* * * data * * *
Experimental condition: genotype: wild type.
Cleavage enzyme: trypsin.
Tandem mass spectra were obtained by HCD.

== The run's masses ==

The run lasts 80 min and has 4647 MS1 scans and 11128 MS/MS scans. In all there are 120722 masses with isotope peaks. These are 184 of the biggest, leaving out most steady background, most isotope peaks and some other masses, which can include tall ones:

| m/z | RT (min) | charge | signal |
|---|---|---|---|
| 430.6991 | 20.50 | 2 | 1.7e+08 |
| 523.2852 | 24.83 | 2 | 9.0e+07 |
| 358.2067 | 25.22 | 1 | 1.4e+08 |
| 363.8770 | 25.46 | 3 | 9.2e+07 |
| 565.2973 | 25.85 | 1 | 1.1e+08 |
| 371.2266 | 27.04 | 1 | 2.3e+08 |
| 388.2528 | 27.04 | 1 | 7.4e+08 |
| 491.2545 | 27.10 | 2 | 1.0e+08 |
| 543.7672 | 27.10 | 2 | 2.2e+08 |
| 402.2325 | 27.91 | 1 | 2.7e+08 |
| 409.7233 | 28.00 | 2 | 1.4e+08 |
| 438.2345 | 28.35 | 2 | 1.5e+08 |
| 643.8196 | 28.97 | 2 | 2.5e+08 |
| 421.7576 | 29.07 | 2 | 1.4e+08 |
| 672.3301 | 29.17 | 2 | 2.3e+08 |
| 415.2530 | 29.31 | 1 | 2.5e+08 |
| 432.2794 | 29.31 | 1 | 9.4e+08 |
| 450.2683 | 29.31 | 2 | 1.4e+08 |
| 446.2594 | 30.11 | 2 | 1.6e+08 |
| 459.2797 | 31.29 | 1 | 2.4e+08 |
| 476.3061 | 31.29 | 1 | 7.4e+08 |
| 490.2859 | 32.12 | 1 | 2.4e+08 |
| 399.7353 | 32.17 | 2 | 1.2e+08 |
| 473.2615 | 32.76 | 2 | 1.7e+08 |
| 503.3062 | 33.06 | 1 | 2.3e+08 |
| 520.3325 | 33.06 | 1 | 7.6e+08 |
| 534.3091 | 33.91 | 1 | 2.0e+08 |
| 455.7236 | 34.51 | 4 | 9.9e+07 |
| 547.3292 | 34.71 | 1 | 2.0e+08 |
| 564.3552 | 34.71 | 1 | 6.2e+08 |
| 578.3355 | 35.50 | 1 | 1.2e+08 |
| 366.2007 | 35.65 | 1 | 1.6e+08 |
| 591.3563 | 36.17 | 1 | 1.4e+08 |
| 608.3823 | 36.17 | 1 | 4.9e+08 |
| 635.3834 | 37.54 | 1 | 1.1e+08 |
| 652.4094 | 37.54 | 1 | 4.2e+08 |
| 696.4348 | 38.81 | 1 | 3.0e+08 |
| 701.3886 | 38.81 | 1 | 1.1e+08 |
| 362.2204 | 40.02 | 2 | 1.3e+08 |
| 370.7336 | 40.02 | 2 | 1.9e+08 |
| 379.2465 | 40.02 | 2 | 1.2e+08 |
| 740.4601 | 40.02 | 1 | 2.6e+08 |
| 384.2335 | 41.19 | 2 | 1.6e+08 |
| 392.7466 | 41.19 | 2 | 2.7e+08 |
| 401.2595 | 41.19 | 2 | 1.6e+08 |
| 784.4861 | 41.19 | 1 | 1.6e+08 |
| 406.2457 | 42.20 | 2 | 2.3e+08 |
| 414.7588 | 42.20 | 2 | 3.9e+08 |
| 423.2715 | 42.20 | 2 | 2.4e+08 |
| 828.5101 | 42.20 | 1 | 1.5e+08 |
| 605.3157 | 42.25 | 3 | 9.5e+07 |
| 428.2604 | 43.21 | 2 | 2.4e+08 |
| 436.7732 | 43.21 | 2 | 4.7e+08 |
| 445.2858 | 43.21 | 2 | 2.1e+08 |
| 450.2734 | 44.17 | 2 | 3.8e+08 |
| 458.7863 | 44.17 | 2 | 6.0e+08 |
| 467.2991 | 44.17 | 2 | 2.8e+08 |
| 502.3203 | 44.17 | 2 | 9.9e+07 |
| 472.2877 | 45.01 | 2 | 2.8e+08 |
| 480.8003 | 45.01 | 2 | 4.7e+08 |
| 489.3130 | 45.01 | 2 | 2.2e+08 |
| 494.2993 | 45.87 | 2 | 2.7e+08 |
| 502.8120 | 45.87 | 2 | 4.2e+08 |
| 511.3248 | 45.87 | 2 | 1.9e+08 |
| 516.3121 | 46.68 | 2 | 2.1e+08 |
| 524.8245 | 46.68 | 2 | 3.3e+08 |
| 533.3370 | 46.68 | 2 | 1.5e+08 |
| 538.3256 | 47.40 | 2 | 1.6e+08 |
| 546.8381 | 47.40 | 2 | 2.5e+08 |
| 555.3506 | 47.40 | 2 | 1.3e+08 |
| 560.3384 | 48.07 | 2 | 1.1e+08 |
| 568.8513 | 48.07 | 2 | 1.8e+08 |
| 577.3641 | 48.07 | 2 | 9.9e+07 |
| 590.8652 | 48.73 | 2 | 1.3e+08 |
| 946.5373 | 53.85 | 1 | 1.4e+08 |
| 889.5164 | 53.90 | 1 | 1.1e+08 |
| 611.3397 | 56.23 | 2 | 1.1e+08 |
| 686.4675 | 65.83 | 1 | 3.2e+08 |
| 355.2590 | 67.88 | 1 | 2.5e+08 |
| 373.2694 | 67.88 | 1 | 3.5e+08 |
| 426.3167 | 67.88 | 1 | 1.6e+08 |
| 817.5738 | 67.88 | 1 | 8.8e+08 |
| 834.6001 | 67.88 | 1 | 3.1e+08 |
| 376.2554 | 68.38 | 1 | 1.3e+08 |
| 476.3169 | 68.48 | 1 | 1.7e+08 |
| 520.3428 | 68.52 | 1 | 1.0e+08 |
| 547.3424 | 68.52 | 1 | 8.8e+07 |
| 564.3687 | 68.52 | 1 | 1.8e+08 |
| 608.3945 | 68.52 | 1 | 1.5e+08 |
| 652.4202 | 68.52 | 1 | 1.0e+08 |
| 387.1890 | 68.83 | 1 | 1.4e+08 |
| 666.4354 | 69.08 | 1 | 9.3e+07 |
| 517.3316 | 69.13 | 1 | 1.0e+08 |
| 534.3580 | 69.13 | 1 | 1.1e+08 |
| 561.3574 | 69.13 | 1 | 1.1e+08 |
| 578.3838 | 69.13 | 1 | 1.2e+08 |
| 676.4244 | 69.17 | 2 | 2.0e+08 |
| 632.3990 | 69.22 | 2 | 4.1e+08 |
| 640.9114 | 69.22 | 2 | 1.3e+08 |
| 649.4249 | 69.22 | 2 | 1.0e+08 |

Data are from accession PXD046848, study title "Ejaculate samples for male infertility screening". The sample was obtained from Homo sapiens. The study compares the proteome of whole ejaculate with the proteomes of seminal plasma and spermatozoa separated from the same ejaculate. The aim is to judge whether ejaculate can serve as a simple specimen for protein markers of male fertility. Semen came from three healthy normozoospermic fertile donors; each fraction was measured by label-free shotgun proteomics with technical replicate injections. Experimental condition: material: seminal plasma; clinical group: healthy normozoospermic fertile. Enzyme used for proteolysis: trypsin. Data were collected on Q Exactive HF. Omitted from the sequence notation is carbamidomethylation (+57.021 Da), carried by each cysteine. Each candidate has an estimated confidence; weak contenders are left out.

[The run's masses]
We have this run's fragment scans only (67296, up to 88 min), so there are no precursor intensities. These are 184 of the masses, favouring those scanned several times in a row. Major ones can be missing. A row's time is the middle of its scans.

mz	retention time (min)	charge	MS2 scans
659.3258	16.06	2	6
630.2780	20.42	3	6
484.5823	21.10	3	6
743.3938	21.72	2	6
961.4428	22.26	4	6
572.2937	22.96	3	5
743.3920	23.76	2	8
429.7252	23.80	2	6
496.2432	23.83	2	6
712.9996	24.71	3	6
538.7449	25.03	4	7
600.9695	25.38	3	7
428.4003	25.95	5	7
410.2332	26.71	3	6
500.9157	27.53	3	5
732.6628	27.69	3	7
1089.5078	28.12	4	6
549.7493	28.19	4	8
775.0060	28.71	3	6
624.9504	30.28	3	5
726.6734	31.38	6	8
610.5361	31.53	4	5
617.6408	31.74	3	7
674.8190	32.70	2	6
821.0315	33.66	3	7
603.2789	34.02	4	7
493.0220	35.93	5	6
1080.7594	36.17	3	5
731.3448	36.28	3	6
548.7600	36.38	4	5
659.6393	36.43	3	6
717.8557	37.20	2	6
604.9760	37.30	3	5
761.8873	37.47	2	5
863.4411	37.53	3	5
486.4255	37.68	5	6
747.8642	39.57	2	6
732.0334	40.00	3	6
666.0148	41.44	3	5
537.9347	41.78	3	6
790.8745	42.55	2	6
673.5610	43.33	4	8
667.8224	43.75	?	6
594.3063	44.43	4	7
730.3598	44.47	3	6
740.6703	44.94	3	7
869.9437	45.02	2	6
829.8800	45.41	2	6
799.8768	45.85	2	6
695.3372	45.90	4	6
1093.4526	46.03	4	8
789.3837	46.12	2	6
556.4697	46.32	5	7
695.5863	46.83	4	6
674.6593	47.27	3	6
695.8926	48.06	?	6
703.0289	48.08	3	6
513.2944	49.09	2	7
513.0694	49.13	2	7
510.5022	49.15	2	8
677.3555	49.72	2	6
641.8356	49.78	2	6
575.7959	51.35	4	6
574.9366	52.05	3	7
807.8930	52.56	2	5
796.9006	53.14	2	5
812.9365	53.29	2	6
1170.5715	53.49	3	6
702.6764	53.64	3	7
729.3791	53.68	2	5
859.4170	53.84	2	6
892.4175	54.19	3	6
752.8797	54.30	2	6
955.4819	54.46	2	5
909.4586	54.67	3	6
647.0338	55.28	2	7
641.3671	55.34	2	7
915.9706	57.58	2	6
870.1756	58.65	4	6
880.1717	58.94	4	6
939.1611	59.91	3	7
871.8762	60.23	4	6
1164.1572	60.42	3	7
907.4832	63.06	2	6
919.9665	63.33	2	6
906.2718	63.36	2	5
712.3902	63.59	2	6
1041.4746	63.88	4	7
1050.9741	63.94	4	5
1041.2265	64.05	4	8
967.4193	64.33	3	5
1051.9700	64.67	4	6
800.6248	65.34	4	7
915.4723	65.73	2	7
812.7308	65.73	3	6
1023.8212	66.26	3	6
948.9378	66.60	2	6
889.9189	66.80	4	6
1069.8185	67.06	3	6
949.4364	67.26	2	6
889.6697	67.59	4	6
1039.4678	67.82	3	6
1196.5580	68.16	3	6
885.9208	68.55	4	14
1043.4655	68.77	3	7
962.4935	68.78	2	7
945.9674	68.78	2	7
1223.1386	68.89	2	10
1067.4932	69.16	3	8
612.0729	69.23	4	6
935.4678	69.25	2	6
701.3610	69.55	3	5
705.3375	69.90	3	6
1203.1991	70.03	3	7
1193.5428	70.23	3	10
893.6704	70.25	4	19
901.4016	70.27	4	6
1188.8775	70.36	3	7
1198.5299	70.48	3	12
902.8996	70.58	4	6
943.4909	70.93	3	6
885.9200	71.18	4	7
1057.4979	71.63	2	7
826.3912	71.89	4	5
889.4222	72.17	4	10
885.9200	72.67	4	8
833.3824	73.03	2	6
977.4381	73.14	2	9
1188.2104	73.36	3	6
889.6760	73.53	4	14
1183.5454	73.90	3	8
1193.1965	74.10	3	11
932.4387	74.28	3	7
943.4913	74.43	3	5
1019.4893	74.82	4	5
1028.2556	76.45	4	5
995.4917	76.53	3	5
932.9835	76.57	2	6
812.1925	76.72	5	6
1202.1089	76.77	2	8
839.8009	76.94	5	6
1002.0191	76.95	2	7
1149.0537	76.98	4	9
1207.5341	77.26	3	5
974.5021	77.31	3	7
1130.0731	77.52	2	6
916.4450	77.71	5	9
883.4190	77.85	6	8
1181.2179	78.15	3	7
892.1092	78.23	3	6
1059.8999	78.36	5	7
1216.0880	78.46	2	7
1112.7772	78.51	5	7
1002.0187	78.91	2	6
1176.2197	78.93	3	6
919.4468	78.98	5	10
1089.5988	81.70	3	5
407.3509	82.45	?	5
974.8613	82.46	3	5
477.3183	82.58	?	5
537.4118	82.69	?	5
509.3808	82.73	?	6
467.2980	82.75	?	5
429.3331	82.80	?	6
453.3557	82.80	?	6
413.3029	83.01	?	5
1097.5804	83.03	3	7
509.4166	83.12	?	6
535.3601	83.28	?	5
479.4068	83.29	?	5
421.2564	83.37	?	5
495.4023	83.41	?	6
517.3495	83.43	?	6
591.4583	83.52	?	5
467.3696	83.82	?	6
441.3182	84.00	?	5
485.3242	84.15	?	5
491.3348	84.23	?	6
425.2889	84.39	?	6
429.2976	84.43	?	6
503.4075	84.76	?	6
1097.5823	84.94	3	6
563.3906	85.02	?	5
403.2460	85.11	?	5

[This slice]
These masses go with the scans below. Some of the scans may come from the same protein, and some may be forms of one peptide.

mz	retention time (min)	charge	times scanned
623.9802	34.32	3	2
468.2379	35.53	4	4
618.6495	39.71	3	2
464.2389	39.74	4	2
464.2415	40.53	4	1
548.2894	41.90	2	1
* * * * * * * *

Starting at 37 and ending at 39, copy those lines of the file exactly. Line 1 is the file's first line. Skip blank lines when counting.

| 564.3552 | 34.71 | 1 | 6.2e+08 |
| 578.3355 | 35.50 | 1 | 1.2e+08 |
| 366.2007 | 35.65 | 1 | 1.6e+08 |